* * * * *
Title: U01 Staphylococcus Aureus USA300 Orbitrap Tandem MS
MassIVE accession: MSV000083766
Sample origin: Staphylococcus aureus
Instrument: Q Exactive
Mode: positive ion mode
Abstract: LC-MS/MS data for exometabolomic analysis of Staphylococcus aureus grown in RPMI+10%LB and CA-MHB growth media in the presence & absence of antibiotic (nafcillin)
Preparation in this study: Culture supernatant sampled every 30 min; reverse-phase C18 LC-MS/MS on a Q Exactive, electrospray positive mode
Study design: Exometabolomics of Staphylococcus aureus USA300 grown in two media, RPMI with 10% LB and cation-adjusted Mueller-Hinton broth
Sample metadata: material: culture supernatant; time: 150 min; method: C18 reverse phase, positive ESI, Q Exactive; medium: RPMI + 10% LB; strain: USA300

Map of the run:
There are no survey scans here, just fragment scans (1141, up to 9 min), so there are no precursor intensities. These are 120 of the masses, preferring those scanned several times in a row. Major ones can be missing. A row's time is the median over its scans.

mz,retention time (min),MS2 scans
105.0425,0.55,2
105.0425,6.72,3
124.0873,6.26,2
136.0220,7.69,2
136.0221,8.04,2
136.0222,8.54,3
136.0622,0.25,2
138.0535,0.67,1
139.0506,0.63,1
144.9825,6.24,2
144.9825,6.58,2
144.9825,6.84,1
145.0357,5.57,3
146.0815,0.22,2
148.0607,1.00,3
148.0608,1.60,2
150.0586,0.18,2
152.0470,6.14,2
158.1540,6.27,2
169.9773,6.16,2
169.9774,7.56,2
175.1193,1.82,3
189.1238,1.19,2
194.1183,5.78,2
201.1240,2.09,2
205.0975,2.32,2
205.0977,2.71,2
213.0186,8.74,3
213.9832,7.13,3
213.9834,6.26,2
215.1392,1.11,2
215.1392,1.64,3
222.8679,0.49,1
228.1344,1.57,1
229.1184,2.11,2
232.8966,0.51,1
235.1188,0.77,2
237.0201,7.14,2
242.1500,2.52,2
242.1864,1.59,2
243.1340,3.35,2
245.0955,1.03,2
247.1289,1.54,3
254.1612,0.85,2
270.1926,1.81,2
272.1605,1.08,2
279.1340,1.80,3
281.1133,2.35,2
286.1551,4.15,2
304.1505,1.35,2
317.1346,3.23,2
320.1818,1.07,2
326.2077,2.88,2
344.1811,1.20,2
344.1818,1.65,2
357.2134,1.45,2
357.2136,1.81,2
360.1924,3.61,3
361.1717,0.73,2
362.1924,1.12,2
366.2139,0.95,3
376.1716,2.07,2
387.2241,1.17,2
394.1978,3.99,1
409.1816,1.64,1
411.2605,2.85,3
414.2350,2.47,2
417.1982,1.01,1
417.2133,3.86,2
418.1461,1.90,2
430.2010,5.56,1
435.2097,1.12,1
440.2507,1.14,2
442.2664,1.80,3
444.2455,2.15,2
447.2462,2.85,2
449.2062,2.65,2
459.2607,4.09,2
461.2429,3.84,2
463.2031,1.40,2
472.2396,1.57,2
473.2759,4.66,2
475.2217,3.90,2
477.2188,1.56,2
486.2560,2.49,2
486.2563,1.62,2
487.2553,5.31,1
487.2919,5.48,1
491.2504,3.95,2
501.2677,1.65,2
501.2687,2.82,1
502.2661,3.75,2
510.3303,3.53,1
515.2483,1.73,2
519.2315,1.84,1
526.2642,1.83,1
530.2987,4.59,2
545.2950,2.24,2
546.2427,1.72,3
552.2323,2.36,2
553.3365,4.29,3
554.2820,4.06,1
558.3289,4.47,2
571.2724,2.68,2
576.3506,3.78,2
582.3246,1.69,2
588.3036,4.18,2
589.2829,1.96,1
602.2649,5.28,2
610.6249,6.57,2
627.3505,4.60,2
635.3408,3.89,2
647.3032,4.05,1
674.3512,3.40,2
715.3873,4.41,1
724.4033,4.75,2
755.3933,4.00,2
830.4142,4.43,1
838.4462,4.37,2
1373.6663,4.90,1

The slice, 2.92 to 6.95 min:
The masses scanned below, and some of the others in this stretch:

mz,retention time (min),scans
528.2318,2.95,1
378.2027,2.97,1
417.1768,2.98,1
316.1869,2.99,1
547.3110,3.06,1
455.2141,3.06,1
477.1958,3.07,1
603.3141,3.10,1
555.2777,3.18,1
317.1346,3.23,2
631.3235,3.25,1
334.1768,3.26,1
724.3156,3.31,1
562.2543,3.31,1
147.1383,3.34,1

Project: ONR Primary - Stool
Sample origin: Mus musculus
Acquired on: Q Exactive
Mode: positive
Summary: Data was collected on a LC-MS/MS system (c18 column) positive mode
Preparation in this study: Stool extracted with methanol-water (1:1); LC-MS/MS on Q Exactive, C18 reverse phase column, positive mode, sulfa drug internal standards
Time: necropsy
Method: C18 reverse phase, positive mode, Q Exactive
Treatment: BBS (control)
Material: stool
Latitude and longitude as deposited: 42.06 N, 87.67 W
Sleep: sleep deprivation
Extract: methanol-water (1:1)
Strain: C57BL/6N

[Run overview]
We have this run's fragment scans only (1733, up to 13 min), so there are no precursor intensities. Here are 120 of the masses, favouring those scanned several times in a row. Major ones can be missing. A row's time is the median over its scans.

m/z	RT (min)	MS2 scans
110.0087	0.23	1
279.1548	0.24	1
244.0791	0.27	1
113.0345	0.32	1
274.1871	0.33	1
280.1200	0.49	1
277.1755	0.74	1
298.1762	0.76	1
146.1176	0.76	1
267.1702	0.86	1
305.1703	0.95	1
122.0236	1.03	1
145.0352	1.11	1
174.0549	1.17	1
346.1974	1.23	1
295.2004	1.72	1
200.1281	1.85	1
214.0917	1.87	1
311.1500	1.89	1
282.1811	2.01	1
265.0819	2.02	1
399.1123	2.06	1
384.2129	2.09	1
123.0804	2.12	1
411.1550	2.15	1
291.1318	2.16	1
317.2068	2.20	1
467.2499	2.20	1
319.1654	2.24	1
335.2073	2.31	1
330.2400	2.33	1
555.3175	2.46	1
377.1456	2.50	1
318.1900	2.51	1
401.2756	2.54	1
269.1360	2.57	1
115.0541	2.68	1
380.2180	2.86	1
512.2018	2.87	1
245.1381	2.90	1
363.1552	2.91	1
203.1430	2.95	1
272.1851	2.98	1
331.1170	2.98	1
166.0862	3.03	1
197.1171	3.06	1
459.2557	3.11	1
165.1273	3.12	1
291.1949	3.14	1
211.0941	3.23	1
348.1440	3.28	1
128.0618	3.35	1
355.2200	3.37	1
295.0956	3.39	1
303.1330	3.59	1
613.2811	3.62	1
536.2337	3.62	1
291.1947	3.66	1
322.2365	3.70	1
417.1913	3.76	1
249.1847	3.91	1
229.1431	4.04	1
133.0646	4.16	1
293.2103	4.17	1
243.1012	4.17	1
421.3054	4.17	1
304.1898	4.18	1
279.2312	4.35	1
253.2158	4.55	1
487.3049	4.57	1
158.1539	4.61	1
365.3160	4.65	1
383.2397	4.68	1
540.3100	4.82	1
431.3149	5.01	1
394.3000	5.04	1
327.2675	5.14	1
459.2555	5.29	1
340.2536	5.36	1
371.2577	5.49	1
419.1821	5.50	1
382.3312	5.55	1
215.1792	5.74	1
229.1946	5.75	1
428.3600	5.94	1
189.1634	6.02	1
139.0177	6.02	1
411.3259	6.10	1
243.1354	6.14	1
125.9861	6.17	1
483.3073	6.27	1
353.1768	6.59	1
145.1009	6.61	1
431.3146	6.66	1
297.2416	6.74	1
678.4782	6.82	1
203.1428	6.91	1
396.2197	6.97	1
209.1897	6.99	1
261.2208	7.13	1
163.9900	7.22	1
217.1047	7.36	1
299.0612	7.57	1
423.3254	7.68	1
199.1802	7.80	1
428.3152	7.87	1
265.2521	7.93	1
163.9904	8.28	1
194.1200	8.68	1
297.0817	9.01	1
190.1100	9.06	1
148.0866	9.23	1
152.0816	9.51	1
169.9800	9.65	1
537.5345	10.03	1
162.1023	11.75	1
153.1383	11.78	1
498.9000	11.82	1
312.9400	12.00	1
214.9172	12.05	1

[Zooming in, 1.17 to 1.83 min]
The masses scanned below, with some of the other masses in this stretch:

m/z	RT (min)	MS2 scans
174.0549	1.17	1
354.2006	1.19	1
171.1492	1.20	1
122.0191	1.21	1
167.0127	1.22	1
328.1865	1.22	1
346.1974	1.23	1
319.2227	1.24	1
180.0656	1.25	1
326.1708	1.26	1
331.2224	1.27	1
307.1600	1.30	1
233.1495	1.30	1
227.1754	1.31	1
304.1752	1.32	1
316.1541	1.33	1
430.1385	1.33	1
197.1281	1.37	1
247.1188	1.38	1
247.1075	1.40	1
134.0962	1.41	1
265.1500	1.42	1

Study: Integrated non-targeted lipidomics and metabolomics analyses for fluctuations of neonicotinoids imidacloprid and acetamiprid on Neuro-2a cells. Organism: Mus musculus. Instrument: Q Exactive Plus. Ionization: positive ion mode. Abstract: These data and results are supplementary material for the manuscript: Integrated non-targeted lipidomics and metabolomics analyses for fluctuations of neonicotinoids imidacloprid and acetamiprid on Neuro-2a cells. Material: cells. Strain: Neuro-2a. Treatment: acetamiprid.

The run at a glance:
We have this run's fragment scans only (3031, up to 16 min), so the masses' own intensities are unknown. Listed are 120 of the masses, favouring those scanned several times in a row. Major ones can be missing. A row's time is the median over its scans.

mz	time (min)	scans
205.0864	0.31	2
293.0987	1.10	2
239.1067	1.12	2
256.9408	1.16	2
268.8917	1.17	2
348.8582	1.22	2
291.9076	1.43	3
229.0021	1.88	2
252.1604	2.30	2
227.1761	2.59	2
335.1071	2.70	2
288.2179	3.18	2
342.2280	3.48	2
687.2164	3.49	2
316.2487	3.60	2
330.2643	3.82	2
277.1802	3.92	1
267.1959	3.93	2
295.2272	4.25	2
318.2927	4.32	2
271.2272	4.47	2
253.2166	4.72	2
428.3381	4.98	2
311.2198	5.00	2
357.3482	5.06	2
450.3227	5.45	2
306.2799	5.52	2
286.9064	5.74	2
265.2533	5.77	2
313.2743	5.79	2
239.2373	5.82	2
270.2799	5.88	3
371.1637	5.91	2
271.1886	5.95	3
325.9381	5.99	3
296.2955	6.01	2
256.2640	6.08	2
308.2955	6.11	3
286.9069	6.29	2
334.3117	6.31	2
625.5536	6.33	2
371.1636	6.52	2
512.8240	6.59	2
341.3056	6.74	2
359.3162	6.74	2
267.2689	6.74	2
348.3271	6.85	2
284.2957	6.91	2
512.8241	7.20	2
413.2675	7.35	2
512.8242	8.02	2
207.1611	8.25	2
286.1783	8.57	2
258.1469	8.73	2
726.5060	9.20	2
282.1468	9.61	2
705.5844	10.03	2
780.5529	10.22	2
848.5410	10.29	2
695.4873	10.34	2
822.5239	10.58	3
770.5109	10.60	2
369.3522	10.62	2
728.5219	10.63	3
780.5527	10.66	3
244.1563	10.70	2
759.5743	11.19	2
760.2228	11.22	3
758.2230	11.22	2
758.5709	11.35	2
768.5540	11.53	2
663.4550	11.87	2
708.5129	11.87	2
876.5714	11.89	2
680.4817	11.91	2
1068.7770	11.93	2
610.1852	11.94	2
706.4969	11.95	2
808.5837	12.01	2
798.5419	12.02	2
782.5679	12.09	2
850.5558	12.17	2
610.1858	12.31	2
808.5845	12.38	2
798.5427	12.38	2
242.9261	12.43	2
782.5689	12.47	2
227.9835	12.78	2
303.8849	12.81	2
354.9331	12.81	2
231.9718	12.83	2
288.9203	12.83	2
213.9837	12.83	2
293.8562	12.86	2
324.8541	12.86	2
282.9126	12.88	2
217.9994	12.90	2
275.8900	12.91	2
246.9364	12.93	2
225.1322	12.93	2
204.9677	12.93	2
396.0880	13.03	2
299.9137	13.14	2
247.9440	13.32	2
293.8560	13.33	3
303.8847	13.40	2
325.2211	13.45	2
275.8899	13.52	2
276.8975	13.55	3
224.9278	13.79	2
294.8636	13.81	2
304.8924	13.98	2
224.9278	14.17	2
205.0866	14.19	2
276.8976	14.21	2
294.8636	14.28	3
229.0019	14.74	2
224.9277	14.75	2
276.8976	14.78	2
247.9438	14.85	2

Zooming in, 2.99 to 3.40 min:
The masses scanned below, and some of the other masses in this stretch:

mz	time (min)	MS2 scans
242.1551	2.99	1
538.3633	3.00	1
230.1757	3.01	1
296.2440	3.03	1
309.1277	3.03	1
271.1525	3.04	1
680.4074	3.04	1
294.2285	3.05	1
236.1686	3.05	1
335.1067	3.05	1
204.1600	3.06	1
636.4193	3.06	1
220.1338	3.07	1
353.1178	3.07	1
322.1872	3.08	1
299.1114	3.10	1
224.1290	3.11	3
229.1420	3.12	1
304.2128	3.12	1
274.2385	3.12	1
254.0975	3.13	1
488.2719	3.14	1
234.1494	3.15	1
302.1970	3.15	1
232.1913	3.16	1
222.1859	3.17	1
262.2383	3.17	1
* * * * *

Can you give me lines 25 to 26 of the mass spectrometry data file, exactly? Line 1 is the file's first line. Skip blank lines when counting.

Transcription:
145.0357,5.57,3
146.0815,0.22,2